I like it when it is warm and dry, it makes fire lighting more pleasant. You can find dry tinder and fuel.
- When I make fire using the bow-drill method, I always have a hard time getting the tension of the cord just right. Too loose and it doesn’t grip the drill, too tight and you can’t get the drill in there at all. Do you folks have a special way of tying the cord, like the slippery adjustable loop used on guy lines? (from Jeff A.)
No, on one end of the bow tie a fixed loop, on the other end a couple of round turns and two half hitches. The drill should be difficult to put into the bow, but not too much of a struggle. Make sure you have got good paracord. If you find the drill slipping, a quick temporary measure is to apply tension with the fingers of the hand holding the bow. With experience you can gauge the amount of tension needed in the bow even before you start bowing.
- I am a devoted student to tracking, having recently joined a professional human-tracking group here in the US. As I get further into this art, will my concentration on human tracking limit my abilities to understand animal tracking? (from David T.)
Not necessarily, the principles of tracking are the same whether you are tracking humans or animals in my opinion.
- Given that, according to Mike Thompson (Everest Expedition 1975), “The important thing about food is that there should be some”, what are the best and worst meals you’ve had on the trail? (from Richard A.)
The most awful meal I had on a trip was when my companion managed to serverely burn the porridge.
The best meal is venison steak cooked quickly over the embers of a camp fire – delicious.
- If you were to choose only three items to have with you except for the clothes on your back, that you could do all of the basic things in a survival situation, like lighting a fire, purifying water and building a shelter, what would they be? (from Chris D.)
An axe, rifle and billy can.
- If you were to be stranded anywhere on the earth’s surface for the rest of your days, where would it be? (from Craig T.) WINNER OF DAN’S FAVOURITE QUESTION
Suffolk, where I grew up. It is where I started and where my interest in the outdoors was sparked. It has beautiful countryside and it is where I feel most at home.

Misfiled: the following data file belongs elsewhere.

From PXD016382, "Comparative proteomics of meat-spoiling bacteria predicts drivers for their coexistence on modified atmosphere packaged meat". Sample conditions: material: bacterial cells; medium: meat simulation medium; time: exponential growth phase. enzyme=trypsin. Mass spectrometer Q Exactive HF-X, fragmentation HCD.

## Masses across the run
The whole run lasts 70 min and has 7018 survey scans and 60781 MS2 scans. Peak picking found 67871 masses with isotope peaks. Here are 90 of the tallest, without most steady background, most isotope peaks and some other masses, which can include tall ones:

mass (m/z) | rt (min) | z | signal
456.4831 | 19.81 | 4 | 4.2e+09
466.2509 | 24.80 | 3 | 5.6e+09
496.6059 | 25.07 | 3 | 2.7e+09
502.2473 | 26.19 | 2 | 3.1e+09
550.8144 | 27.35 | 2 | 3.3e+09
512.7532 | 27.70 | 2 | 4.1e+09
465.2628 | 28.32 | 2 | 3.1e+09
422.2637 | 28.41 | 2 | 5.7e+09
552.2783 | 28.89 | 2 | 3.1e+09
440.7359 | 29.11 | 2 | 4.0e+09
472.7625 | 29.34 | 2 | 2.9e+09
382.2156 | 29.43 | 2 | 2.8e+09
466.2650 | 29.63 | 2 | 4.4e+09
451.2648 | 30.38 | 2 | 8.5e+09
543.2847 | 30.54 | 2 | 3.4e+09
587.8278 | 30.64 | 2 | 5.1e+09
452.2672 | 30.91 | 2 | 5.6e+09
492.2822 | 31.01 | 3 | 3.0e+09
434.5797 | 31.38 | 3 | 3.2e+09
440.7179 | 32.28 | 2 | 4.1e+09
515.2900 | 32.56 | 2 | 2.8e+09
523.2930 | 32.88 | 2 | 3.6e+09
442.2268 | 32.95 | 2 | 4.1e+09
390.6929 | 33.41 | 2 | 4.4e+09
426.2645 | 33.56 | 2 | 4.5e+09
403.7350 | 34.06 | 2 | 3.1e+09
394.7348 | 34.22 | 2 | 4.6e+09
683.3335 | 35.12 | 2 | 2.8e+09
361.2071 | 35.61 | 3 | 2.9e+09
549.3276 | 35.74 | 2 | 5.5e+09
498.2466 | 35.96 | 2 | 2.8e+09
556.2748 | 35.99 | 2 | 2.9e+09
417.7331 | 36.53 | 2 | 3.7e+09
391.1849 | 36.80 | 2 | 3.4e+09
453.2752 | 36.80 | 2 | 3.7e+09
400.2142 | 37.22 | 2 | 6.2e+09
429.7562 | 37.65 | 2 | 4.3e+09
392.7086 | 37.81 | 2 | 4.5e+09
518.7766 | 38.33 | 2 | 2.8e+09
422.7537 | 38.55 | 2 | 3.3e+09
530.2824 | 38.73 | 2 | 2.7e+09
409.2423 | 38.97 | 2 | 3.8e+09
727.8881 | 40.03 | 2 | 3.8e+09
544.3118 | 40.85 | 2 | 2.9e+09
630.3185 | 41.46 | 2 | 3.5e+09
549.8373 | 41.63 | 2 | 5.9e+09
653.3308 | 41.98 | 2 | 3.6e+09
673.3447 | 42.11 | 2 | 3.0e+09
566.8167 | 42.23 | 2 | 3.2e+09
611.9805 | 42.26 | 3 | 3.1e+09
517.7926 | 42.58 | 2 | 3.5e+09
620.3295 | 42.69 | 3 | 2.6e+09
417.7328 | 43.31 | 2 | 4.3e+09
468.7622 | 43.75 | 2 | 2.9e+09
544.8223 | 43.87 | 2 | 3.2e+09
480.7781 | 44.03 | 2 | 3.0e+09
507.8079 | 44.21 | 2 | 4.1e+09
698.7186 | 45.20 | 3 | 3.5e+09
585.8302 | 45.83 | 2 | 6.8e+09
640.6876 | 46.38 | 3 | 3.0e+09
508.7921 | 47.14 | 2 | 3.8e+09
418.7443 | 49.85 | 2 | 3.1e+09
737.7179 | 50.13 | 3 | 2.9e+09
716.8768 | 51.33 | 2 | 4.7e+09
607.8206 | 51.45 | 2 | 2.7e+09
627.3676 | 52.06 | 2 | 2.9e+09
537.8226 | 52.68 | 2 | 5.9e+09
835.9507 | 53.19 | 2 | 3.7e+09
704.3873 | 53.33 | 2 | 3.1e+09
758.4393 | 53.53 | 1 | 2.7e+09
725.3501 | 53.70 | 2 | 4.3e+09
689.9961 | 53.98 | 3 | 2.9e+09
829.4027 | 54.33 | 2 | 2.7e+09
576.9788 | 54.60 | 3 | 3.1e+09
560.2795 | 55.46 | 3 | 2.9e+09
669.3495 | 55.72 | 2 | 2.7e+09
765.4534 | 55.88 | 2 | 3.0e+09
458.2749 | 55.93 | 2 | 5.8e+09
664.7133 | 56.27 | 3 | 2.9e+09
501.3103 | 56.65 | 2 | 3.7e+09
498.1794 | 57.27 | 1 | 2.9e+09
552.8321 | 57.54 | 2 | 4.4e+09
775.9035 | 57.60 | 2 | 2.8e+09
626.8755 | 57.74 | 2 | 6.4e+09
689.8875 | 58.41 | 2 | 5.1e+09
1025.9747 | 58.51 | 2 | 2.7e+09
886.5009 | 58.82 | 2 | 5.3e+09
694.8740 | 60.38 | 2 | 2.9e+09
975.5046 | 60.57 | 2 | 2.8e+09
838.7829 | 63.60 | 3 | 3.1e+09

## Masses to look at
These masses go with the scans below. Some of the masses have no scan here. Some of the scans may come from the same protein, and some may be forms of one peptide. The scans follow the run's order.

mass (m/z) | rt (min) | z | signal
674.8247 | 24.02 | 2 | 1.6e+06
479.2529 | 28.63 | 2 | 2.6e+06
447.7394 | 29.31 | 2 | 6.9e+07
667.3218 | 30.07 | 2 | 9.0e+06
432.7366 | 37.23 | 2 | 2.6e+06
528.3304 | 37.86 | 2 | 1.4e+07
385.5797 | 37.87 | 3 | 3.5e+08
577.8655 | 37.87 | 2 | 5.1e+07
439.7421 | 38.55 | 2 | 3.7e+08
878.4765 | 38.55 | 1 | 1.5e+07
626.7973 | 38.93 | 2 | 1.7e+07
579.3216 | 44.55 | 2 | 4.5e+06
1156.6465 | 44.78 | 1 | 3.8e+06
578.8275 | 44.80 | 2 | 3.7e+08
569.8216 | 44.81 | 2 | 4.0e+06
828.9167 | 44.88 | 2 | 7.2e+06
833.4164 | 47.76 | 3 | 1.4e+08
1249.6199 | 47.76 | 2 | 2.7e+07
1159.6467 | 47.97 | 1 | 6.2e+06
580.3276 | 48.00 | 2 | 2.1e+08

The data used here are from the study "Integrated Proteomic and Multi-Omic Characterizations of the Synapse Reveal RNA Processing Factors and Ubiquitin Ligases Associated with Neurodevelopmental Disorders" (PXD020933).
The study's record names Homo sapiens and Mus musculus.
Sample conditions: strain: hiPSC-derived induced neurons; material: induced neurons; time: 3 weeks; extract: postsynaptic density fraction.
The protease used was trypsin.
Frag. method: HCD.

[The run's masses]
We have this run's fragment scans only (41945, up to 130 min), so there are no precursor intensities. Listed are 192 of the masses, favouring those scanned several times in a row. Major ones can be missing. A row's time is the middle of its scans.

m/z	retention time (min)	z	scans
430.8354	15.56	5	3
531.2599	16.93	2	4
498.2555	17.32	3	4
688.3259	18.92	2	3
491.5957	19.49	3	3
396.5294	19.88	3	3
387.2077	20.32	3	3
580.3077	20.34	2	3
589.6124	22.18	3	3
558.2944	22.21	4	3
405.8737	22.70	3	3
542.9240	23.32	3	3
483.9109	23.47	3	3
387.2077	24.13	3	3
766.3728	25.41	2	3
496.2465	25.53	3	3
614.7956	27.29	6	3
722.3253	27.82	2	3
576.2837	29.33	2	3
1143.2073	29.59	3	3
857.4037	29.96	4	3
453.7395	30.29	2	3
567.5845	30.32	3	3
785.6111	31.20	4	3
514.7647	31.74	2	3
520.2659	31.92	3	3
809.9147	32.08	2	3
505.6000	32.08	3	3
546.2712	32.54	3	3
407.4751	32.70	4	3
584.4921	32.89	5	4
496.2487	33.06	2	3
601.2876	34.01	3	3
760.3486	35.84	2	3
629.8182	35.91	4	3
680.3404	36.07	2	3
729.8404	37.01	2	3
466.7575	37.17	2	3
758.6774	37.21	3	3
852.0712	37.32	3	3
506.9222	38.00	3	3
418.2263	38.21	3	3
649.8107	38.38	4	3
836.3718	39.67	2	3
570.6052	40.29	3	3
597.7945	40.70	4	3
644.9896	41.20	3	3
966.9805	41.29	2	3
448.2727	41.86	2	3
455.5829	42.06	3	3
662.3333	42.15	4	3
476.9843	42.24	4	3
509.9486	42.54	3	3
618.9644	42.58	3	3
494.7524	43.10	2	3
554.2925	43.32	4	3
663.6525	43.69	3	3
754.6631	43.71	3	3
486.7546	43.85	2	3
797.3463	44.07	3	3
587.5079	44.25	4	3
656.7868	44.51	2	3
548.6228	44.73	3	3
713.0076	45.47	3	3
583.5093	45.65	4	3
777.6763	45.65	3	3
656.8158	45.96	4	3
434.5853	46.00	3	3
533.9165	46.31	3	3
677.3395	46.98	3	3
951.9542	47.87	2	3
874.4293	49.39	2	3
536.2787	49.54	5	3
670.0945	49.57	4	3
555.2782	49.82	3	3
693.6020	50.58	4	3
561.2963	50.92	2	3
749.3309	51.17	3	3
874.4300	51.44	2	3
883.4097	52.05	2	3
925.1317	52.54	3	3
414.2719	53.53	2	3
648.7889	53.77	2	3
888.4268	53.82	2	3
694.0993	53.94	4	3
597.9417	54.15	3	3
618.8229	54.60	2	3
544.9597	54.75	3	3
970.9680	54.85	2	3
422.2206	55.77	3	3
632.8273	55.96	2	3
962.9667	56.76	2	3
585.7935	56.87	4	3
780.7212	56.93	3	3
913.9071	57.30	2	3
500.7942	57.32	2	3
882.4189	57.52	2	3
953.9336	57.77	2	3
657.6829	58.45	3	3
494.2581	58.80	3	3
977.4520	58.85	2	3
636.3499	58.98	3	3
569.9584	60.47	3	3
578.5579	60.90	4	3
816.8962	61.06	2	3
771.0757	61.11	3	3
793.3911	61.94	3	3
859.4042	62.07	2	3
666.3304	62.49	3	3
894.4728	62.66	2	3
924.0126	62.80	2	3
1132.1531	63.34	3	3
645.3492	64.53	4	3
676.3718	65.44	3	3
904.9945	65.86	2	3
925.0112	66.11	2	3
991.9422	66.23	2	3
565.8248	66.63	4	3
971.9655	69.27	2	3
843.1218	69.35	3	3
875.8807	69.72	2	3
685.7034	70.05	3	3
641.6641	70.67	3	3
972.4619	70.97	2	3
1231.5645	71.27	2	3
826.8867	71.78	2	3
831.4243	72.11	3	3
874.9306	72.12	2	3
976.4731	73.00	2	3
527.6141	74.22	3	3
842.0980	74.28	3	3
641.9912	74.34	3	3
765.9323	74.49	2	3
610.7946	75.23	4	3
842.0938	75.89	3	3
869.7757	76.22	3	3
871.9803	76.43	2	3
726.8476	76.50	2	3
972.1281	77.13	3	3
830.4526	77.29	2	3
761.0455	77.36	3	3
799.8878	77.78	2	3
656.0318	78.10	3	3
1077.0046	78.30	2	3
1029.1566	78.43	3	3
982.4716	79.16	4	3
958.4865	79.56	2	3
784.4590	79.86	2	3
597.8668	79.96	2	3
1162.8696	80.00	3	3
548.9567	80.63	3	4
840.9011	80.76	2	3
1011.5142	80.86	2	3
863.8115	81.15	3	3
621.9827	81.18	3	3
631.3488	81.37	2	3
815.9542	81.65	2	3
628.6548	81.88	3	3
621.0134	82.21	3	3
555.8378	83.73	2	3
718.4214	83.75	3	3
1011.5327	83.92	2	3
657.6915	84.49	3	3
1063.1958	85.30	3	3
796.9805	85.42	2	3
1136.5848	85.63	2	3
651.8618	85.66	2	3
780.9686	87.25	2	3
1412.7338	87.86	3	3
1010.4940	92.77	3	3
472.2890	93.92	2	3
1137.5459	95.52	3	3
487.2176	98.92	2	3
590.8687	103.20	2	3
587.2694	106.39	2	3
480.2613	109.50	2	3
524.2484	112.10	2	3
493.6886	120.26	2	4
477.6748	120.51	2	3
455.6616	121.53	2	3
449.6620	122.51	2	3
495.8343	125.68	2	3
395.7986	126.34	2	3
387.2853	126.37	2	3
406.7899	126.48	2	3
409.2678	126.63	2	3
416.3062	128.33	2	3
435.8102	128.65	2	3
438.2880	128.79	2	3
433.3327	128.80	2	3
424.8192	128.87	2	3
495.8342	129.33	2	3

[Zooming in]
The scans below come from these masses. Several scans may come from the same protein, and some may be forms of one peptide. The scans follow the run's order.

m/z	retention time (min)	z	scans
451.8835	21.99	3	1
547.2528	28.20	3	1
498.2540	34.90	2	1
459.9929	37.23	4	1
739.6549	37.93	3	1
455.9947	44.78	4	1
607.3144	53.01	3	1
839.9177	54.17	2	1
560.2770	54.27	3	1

So there you have it! The very first of our Ask an Instructor interviews; we hope you’ve enjoyed it, and we’d love to hear what you think of it. We’d also like to thank everyone who sent in their questions for Dan; due to the number we received we unfortunately couldn’t include them all. Also, congratulations to Craig T., whose question was picked by Dan as his favourite. Craig wins a £10.00 Woodlore Voucher for his entry.
Inspiring to see this q&a of someone young and experienced. Thanks Dan 🙂
Growing up and even now, my heroes are still guys just like you.
Great interview. Congratulations on the new appointment Dan!
How about an interview with Brian Fox?
I agree James seems like a likely candidate. What about other members of the team who work behind the scenes ? Perhaps Ray will also face the questions for some unique insights ? Steve Suggett would be another interesting interviewee….
It would be nice to have James so as to provide a more balanced base of info. about the two fundamental instructors
Ray Mears! 🙂
Surprise surprise! Anyone else?!
Thank you Dan and the Woodlore team , well done Craig good thought provoking question.
By the way it would be wonderful to have some more interviews with other instructors in the future!
Our thoughts entirely, Rogelio. We’ll definitely be looking to do this again in the future. Are there any members of our team in particular that people would like to see an interview with?
Yes, I also enjoyed reading this, and found some questions and answers useful
Congratulations Craig! That was a great read, Thanks Dan & Woodlore 🙂